Have you been giving some thought to how you might be able to save money if you refinanced your mortgage? How do you decide if it's really worth it? Here are four signs that show you might want to sit down with a banker and explore refinancing seriously.
- Interest rates are moving. If your mortgage has an interest rate that is several years old, it might be time to refinance. Mortgage interest rates fluctuate. If the Federal Reserve Bank raises interest rates, mortgage rates will likely follow.
- You have substantial equity in your home. Equity in your home can be accumulated by your monthly payments or by the value of your home increasing. Either way, it's good news. You can ditch PMI (private mortgage insurance) when your home reaches its 80% loan-to-value ratio. A lower loan amount likely translates to a lower interest rate, saving you money on your payments.
- There is a positive change to your credit score. Bank loans often involve a cargo-shipload of paperwork -- including your credit history. Indeed, you may not have realized it at the time, but the interest rate on your conventional loan was based on your credit score at the time of application. A current, higher score usually translates to a better interest rate.
- Your income increases. The promotion comes through. A major client signs the contract. Your book was sold to a publisher. These are all good things that relate to more money in your pocket. Take that to the bank -- literally. Secure a better interest rate based on your increased ability to repay the bank loan. Or you could refinance to obtain a 15-year vs. 30-year fixed rate to increase your equity.
- Your relationship status has changed. Breaking up is hard to do. Throw real estate in the mix and things get complicated. Division of the assets usually includes the residence, and that means each party's share of said assets. Refinancing the home is one way of "buying out" the other party involved.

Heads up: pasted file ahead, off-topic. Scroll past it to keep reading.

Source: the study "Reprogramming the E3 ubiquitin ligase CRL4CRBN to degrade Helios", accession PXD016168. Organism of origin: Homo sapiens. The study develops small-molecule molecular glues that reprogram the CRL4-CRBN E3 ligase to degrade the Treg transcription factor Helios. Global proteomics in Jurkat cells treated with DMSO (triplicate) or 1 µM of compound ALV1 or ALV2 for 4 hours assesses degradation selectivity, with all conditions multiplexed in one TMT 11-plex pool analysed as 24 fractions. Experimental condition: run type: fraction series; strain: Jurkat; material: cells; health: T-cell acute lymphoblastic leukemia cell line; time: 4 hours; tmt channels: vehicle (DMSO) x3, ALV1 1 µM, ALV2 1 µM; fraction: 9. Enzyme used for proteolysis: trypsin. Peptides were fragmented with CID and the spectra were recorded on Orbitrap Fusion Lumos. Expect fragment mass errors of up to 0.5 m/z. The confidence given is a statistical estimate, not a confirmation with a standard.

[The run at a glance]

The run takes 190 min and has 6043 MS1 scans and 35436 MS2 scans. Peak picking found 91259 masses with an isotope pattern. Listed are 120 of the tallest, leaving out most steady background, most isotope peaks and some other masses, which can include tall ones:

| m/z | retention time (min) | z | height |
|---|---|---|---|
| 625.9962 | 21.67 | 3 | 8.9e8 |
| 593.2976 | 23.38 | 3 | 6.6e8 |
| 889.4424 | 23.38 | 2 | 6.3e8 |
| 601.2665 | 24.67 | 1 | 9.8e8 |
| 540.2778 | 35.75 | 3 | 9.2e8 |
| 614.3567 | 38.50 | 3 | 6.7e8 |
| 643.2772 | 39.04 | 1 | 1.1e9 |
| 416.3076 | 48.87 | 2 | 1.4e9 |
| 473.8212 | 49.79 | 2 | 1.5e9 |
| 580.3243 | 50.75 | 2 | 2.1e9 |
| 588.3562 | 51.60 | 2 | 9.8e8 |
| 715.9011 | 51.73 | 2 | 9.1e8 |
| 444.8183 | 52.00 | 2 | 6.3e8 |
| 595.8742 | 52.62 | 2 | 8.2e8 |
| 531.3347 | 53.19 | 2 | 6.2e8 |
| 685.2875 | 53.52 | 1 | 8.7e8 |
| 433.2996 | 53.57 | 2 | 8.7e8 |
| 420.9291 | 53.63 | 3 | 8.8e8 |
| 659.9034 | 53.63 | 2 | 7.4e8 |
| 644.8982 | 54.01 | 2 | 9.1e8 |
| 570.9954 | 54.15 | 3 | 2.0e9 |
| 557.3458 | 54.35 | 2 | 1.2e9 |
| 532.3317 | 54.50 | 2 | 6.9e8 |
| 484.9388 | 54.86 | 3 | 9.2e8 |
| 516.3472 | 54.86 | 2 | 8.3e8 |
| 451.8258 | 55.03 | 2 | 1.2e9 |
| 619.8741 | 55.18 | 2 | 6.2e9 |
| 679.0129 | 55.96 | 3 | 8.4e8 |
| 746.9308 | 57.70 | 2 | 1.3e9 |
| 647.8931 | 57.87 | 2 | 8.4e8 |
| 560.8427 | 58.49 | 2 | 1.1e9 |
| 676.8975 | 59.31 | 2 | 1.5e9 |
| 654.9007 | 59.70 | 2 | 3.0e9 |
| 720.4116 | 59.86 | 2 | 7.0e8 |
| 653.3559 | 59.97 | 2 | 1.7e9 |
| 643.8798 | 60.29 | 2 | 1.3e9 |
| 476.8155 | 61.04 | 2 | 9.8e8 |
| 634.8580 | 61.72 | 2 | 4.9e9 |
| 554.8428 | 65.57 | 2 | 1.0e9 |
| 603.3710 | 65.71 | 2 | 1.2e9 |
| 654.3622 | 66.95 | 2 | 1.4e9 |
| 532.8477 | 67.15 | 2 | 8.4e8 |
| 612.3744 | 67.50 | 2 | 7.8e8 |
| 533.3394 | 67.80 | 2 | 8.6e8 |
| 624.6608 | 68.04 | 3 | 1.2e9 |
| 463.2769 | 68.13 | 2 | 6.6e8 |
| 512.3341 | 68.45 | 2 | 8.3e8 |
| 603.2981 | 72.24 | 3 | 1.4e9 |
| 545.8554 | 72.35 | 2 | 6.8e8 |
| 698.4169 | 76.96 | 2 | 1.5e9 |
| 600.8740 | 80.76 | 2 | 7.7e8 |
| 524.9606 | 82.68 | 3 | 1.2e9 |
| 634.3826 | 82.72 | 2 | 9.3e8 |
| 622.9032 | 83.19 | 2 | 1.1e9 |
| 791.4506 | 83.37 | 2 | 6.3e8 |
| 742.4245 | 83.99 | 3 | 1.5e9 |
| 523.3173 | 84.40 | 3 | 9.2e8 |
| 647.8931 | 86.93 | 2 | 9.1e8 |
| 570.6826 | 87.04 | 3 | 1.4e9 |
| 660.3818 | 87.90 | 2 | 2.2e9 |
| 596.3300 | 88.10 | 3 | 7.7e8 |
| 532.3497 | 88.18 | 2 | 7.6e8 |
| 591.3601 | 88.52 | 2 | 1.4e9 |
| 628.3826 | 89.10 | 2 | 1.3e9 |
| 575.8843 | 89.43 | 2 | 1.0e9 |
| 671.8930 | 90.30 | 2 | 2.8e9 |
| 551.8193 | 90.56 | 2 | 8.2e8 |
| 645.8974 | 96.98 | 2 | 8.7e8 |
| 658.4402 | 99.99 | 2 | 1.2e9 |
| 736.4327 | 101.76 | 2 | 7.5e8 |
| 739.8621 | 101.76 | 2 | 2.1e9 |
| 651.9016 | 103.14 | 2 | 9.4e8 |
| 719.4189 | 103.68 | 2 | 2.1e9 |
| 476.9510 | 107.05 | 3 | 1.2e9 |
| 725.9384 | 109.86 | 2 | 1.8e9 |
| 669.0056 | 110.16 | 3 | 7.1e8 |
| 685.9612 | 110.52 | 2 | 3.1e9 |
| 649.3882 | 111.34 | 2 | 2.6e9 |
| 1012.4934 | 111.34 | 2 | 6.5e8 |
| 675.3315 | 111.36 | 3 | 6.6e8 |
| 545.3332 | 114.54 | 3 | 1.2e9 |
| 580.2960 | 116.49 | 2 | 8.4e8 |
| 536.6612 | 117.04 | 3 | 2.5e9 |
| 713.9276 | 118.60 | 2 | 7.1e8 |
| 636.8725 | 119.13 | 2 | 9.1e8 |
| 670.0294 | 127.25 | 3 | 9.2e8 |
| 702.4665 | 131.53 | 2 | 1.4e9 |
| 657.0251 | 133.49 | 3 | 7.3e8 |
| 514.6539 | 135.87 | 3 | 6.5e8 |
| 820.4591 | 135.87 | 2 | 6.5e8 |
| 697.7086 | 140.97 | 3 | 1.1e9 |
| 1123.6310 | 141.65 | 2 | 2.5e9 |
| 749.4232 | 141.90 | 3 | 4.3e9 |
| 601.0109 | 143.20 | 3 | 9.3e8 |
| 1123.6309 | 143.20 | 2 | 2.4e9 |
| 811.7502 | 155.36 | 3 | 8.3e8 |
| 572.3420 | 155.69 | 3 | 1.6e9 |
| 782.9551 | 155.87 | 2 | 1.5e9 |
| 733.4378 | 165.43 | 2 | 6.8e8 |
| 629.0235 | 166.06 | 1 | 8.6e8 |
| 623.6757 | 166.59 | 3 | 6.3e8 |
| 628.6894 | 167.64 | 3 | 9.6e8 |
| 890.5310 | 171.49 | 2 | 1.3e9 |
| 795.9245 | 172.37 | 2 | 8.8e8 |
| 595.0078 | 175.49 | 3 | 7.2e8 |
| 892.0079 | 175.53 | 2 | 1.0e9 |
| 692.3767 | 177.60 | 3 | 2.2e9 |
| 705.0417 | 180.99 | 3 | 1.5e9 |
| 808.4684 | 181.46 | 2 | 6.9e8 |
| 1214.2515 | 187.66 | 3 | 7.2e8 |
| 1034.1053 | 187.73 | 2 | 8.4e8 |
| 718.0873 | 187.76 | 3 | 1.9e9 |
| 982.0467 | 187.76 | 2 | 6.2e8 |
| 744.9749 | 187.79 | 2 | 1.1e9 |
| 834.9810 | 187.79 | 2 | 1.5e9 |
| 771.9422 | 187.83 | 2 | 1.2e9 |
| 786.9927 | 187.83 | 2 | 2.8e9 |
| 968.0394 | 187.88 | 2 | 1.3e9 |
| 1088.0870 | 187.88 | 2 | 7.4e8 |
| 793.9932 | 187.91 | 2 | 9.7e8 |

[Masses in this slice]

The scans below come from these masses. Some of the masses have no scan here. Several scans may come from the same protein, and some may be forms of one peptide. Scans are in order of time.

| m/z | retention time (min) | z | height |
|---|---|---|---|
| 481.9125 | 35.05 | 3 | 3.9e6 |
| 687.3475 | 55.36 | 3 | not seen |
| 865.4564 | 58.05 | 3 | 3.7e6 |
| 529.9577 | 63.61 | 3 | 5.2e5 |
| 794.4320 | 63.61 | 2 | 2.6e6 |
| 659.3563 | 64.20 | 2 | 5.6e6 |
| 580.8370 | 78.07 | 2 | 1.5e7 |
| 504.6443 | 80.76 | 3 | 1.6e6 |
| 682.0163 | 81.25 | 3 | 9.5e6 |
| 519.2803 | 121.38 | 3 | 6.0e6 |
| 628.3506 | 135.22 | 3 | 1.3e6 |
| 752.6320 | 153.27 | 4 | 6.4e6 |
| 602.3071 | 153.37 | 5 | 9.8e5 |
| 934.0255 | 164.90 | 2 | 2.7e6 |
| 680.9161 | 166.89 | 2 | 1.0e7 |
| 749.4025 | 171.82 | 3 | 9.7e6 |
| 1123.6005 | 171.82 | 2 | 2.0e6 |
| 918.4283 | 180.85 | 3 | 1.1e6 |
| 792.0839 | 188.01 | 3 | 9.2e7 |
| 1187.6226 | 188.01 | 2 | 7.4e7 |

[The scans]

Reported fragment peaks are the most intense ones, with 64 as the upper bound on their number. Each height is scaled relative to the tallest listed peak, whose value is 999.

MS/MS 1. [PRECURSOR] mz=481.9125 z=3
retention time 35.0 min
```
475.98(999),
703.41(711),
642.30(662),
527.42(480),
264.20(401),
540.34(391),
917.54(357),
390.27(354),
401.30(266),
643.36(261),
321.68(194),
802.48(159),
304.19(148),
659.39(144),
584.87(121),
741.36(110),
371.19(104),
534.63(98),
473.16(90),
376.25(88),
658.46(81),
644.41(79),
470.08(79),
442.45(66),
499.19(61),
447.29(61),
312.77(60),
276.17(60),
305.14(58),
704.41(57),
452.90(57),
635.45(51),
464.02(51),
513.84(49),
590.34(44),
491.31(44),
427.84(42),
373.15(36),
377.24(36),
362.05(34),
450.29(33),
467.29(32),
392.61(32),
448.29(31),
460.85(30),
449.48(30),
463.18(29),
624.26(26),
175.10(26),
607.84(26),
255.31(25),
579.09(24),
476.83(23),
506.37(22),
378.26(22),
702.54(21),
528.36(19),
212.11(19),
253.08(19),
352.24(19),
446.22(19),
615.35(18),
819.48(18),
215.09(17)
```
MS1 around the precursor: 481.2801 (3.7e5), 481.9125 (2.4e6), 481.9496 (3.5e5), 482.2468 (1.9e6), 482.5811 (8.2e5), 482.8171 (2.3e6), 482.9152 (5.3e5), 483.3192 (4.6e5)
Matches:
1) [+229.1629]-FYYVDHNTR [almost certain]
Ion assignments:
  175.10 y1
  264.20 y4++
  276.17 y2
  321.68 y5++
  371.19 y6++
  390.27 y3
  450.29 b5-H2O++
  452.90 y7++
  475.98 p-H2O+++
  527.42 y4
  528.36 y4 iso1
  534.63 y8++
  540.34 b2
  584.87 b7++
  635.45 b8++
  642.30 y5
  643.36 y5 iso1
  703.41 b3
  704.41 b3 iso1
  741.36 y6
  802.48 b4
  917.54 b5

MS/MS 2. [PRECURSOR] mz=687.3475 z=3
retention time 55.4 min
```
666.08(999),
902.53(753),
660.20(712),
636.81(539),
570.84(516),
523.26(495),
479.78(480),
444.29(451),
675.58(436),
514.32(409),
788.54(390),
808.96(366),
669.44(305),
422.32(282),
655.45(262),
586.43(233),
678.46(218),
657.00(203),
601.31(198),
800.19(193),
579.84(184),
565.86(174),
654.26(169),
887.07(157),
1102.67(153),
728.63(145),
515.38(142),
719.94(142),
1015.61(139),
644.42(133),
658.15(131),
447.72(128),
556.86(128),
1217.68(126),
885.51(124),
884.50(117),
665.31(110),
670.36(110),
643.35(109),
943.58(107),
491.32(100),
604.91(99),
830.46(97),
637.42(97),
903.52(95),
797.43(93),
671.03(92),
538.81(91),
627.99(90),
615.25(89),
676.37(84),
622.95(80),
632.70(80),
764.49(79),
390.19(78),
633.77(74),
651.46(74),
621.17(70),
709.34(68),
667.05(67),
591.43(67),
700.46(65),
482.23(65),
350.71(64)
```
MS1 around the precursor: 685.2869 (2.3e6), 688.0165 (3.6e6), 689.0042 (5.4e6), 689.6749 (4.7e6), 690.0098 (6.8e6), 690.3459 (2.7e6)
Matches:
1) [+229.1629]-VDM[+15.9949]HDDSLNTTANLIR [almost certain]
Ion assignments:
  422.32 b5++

Know Your Options
Once you've decided to explore financing, think about the kind of mortgage you want. You'll have a lot of choices. Below are some terms you should know, in order to make a choice that's right for you:
Jumbo Loans: Mortgage amounts greater than $417,000 (except for homes in Hawaii, Alaska, and the U.S. Virgin Islands) are considered jumbo loans. These types of loans mean more money is doled out by the bank and consequently they're riskier for the lender. Banks mitigate their risk by charging higher interest rates to borrowers.
Conforming Loans: A loan amount under $417,000 is called a "conforming loan" because it adheres to guidelines set by Fannie Mae and Freddie Mac, buyers of secondary mortgages. Banks will typically sell qualifying loans to these government sponsored entities to free up cash.
Conventional Loans: Any mortgage issued by a lender, but not backed by the federal government. Both conforming and jumbo loans fall into this category, but only conforming loans sell on the secondary market.
Let's talk about how refinancing can help you get a better rate, or move you closer to your financial goals.